INTRODUCTION Lynda Gratton is professor of management practice at London Business School, where she is also the director of the Lehman Brothers Centre for Women in Business. She is the author of Hot Spots: Why Some Teams, Workplaces and Organizations Buzz with Energy—and Others Don’t (Berrett- Koehler, 2007) and The Democratic Enterprise: Liberating Your Business with Freedom, Flexibility, and Commitment (Financial Times Prentice Hall, 2004). She discusses- Four Ways to Encourage More Productive Teamwork
INTRODUCTION In today’s densely interconnected workplaces, working with others—closely, creatively, globally, and productively—drives organizational and personal effectiveness . Employees work in teams formed to tackle particular projects. They work in virtual teams with colleagues, suppliers, clients, and even competitors they never actually meet. They work in ad hoc combinations , in groups that emerge naturally around the coffee machine or in the corridor. Whatever the provenance and profile of the multiple teams in your workplace, your organization depends on them. During the past five years, I have examined collaborative working practices and what I call the cooperative mindset in companies such as Nokia, Linux, Goldman Sachs, and British Petroleum (BP). I have found that while almost all managers and the companies they work for recognize teamwork’s critical value and the importance of cultivating a cooperative mindset, many actually encourage behaviors that undermine cooperation.
INTRODUCTION Take Peter and his organization, a large company that manufactures and services high-technology equipment. Peter spoke in very positive terms about cooperation and directed my attention to this section of his organization’s value statement: “Teamwork is crucial to the performance of this company.” Peter was confident that I would find that the company abounded with cooperation. Yet it did not. Why? Senior team members, including Peter, were aggressive, even openly hostile, toward one another.
PARADOX? Looking more closely at the company, I discovered that despite the corporate rhetoric of cooperation and teamwork, unwritten rules encouraged people to outshine everyone around them. Rather than sharing ideas and know-how, people hoarded knowledge and worked with others as little as possible. Within weeks of joining the company, new hires learned to talk up cooperation while acting competitively. In this company, as in others I studied, a gap exists between the rhetoric of creative cooperation and the reality of unproductive competition . How can companies close this gap? My research uncovered four crucial practices that foster a culture of cooperation.
Companies in which a cooperative mindset flourishes take particular care in their hiring practices . They seek to attract cooperative people and discourage highly competitive and individualistic people. This dual focus is played out with great sophistication at the investment bank Goldman Sachs. In a hiring process that is legion across business school campuses, candidates interview with as many as 60 senior members of the firm. Rejection by just one scuttles an interviewee’s candidacy. The interviews are clearly not about intelligence or focus; GMAT scores and university grades attest to these traits. The interviews are purely and simply about whether the candidate’s talent, drive, and ambition are married to a willingness to work collaboratively with others . There will be some candidates who are ambitious and hardworking and prefer to work as individual stars, and there will be others who are ambitious and hardworking and prefer to work collaboratively with others. 1. HIRE FOR COOPERATION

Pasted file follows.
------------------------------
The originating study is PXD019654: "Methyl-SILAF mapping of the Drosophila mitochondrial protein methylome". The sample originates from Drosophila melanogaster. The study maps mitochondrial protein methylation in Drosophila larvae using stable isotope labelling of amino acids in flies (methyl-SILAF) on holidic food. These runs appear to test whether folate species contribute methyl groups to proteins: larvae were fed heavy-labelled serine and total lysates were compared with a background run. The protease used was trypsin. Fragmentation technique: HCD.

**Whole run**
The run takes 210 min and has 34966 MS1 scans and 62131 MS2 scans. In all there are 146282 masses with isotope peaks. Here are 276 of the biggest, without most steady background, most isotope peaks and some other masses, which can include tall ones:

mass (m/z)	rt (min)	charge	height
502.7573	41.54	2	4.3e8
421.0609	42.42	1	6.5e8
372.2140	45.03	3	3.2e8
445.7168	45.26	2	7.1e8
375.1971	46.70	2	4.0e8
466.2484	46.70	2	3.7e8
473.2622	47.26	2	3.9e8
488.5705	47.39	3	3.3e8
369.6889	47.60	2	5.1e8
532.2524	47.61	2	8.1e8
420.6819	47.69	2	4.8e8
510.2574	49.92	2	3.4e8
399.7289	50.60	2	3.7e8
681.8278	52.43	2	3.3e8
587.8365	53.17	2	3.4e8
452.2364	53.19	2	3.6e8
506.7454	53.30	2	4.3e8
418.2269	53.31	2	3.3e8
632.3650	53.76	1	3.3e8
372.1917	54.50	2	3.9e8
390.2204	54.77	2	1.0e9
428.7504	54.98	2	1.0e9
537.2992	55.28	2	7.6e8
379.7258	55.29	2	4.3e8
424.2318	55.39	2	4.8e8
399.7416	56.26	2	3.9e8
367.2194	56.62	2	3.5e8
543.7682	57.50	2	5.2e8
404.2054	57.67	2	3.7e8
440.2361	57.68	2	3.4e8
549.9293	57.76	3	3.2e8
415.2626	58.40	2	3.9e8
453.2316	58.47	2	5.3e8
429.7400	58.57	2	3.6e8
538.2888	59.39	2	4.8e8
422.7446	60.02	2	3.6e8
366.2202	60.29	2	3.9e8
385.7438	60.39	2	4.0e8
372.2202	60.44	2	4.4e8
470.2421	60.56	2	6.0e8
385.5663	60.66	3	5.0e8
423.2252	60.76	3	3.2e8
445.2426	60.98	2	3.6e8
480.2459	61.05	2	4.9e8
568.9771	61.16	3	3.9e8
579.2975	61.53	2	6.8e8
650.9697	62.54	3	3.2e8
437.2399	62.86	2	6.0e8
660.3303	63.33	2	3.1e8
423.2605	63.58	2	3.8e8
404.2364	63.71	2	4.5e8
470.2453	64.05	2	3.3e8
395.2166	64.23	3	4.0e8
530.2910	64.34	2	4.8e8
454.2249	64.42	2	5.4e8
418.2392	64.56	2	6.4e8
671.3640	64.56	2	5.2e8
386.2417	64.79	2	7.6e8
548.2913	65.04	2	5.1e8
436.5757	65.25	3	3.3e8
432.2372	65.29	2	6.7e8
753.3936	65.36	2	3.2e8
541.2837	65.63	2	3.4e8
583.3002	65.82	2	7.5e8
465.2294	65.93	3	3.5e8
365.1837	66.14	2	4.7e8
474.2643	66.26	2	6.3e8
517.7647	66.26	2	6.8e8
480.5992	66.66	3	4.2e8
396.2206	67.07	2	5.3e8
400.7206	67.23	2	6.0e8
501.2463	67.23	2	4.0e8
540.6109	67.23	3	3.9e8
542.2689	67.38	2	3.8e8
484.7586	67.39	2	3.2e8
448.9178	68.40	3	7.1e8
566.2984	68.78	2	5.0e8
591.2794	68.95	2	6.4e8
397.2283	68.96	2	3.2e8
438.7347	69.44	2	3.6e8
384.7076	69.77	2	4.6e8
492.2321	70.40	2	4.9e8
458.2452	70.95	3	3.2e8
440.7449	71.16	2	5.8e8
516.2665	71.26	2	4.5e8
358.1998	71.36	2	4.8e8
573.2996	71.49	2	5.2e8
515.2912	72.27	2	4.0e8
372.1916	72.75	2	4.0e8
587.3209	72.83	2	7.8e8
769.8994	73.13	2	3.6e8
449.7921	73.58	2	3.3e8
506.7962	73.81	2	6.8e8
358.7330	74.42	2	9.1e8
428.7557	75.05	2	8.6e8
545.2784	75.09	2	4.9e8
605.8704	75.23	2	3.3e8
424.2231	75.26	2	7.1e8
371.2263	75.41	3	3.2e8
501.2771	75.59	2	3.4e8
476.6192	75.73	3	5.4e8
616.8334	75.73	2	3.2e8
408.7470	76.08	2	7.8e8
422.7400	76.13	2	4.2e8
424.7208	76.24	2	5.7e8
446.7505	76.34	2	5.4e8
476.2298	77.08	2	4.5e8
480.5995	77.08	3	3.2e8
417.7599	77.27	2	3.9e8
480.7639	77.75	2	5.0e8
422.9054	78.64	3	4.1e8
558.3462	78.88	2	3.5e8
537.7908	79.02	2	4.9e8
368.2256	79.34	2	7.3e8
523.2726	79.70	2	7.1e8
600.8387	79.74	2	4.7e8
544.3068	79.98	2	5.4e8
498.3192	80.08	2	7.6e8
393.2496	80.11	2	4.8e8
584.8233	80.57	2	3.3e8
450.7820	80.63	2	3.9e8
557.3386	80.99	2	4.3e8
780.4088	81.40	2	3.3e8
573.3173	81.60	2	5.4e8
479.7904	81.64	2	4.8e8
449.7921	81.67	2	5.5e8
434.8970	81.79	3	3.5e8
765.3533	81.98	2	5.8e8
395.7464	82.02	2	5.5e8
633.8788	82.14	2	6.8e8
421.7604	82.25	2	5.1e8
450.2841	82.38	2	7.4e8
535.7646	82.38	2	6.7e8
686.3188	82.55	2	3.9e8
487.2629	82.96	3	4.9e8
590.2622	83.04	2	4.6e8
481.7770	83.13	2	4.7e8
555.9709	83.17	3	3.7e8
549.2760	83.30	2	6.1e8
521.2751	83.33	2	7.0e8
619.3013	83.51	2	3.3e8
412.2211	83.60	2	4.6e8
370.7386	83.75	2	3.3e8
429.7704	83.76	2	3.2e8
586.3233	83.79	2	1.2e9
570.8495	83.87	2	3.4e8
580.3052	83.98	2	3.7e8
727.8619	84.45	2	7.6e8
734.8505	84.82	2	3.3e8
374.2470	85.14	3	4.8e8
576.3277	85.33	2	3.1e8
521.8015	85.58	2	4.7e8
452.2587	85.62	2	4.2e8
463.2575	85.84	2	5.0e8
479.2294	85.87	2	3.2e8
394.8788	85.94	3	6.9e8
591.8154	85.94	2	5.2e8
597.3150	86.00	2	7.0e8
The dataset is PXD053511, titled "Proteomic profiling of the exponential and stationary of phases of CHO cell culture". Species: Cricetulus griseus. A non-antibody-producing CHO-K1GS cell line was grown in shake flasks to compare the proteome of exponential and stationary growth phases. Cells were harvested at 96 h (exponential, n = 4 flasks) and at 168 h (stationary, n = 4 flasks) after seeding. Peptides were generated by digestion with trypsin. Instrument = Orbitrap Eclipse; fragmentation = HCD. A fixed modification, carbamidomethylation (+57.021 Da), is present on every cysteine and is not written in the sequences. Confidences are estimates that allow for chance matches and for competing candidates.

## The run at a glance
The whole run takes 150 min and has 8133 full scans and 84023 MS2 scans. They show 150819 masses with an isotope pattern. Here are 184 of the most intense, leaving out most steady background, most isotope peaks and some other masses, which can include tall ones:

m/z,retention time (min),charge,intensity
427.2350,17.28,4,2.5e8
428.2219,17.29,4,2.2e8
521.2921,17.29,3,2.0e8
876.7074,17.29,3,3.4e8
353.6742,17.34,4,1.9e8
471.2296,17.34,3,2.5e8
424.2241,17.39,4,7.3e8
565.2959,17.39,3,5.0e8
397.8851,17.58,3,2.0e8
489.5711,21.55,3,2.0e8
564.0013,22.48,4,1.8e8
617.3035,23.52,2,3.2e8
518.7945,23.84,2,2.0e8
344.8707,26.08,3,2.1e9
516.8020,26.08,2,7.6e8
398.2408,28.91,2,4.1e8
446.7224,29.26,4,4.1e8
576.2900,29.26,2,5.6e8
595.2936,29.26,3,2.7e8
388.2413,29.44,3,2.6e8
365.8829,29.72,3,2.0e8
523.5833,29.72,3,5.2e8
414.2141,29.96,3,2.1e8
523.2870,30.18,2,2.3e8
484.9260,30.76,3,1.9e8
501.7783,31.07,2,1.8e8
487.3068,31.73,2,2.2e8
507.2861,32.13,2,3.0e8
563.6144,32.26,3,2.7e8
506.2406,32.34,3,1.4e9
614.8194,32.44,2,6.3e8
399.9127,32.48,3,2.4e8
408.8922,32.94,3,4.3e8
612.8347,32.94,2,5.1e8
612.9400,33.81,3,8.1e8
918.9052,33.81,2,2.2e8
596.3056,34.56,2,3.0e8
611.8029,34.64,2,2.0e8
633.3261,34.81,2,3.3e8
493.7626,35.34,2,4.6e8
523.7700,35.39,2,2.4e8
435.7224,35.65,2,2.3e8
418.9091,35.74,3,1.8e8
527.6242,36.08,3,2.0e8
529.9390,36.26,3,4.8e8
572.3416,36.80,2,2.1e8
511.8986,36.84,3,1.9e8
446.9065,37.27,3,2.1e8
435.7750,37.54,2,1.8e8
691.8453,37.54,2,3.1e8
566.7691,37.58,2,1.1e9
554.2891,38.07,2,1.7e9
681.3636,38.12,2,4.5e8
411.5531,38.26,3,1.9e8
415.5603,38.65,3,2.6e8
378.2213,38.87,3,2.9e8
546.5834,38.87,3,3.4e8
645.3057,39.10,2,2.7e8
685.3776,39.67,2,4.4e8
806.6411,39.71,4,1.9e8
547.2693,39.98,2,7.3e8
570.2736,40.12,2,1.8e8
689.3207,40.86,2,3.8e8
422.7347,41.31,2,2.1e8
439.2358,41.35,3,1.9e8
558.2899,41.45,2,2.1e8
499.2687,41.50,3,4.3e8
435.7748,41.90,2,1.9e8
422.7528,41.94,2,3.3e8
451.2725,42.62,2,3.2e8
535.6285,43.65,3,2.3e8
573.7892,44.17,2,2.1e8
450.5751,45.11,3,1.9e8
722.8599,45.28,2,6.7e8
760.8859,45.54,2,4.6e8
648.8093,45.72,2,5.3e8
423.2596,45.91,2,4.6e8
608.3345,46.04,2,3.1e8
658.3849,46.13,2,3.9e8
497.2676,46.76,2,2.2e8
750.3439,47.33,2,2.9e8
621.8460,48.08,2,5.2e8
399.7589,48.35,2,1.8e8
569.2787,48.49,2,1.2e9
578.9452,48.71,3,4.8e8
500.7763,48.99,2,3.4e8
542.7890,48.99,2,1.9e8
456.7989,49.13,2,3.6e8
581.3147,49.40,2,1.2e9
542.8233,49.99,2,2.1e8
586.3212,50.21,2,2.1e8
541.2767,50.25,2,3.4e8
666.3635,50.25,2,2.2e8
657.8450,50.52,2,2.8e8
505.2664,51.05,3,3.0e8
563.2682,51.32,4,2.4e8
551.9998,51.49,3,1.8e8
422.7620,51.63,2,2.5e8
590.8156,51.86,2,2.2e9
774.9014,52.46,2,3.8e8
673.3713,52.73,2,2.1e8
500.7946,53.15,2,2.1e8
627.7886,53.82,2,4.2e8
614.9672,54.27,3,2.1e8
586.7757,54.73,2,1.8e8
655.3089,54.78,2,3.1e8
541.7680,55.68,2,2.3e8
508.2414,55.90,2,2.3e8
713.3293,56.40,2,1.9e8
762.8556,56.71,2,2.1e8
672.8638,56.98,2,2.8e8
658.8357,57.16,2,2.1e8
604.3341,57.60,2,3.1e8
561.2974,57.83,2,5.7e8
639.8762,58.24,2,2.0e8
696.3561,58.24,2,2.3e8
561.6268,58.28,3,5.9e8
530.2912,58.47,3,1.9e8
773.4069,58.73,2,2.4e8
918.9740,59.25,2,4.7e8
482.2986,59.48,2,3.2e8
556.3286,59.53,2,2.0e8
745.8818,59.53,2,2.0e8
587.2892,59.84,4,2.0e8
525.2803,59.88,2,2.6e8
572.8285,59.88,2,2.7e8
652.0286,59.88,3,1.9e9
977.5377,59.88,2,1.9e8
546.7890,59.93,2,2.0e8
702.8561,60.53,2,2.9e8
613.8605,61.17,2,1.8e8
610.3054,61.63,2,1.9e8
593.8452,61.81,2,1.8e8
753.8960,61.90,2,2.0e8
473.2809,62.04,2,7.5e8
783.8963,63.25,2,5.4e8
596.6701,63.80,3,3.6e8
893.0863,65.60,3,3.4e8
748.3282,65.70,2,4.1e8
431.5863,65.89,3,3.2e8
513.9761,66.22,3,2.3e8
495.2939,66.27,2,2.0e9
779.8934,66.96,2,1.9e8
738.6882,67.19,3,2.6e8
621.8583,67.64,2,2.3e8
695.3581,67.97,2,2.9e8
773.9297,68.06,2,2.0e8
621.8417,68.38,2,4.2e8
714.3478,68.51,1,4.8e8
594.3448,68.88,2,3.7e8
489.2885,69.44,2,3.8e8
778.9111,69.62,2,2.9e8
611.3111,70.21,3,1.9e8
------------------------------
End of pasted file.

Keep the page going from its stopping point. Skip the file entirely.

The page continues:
The former are politely told to apply to other investment banks. The lengthy interview process has the additional benefit of creating an instant network for successful candidates. On their first day of work, they have already spent a considerable amount of time with a sizable number of senior partners. As a well-established and highly profitable company, Goldman Sachs has the resources to engage in multiple interviews and discussions. But what about companies with more limited resources? To hire for collaboration, every company can implement these practices: Review the competencies used to judge candidates . Do they include a proven ability to work in teams, deal with conflict, and share knowledge? If they don’t, it’s likely that you are screening out people who are most capable of working collaboratively. Ensure that those involved in the hiring process are themselves collaborative people. 1. HIRE FOR COOPERATION
Research has shown that even seemingly objective managers are likely to recruit candidates in their own image. So if you want collaborative people to be hired, put collaborative people in charge of hiring. In the interview, present real-life work scenarios to candidates and ask them how they would respond. Their responses can provide invaluable insight into how collaboratively they work.
2. INSTITUTE ONBOARDING PRACTICES THAT FOSTER COLLABORATION When a person joins a company, she brings to her new position her personality, attitude, and behaviors. This is why hiring for cooperation is crucial. But cooperation and competitiveness exist on a continuum; few of us are wholly cooperative or wholly competitive. Depending on our environment, we play up or play down our natural tendencies to cooperate . If a generally collaborative person finds herself in a highly competitive working environment, then she is likely to refrain from this way of working and to exaggerate the more competitive elements within her broad working style. In the first few weeks after starting a new job or joining a new company, employees are particularly sensitive to the cultural and behavioral norms around them: how their new colleagues dress, how they behave, what they talk about, and so on. For this reason, implement onboarding procedures that emphasize the value of collaboration and establish new employees in the networks through which they will get much of their work done.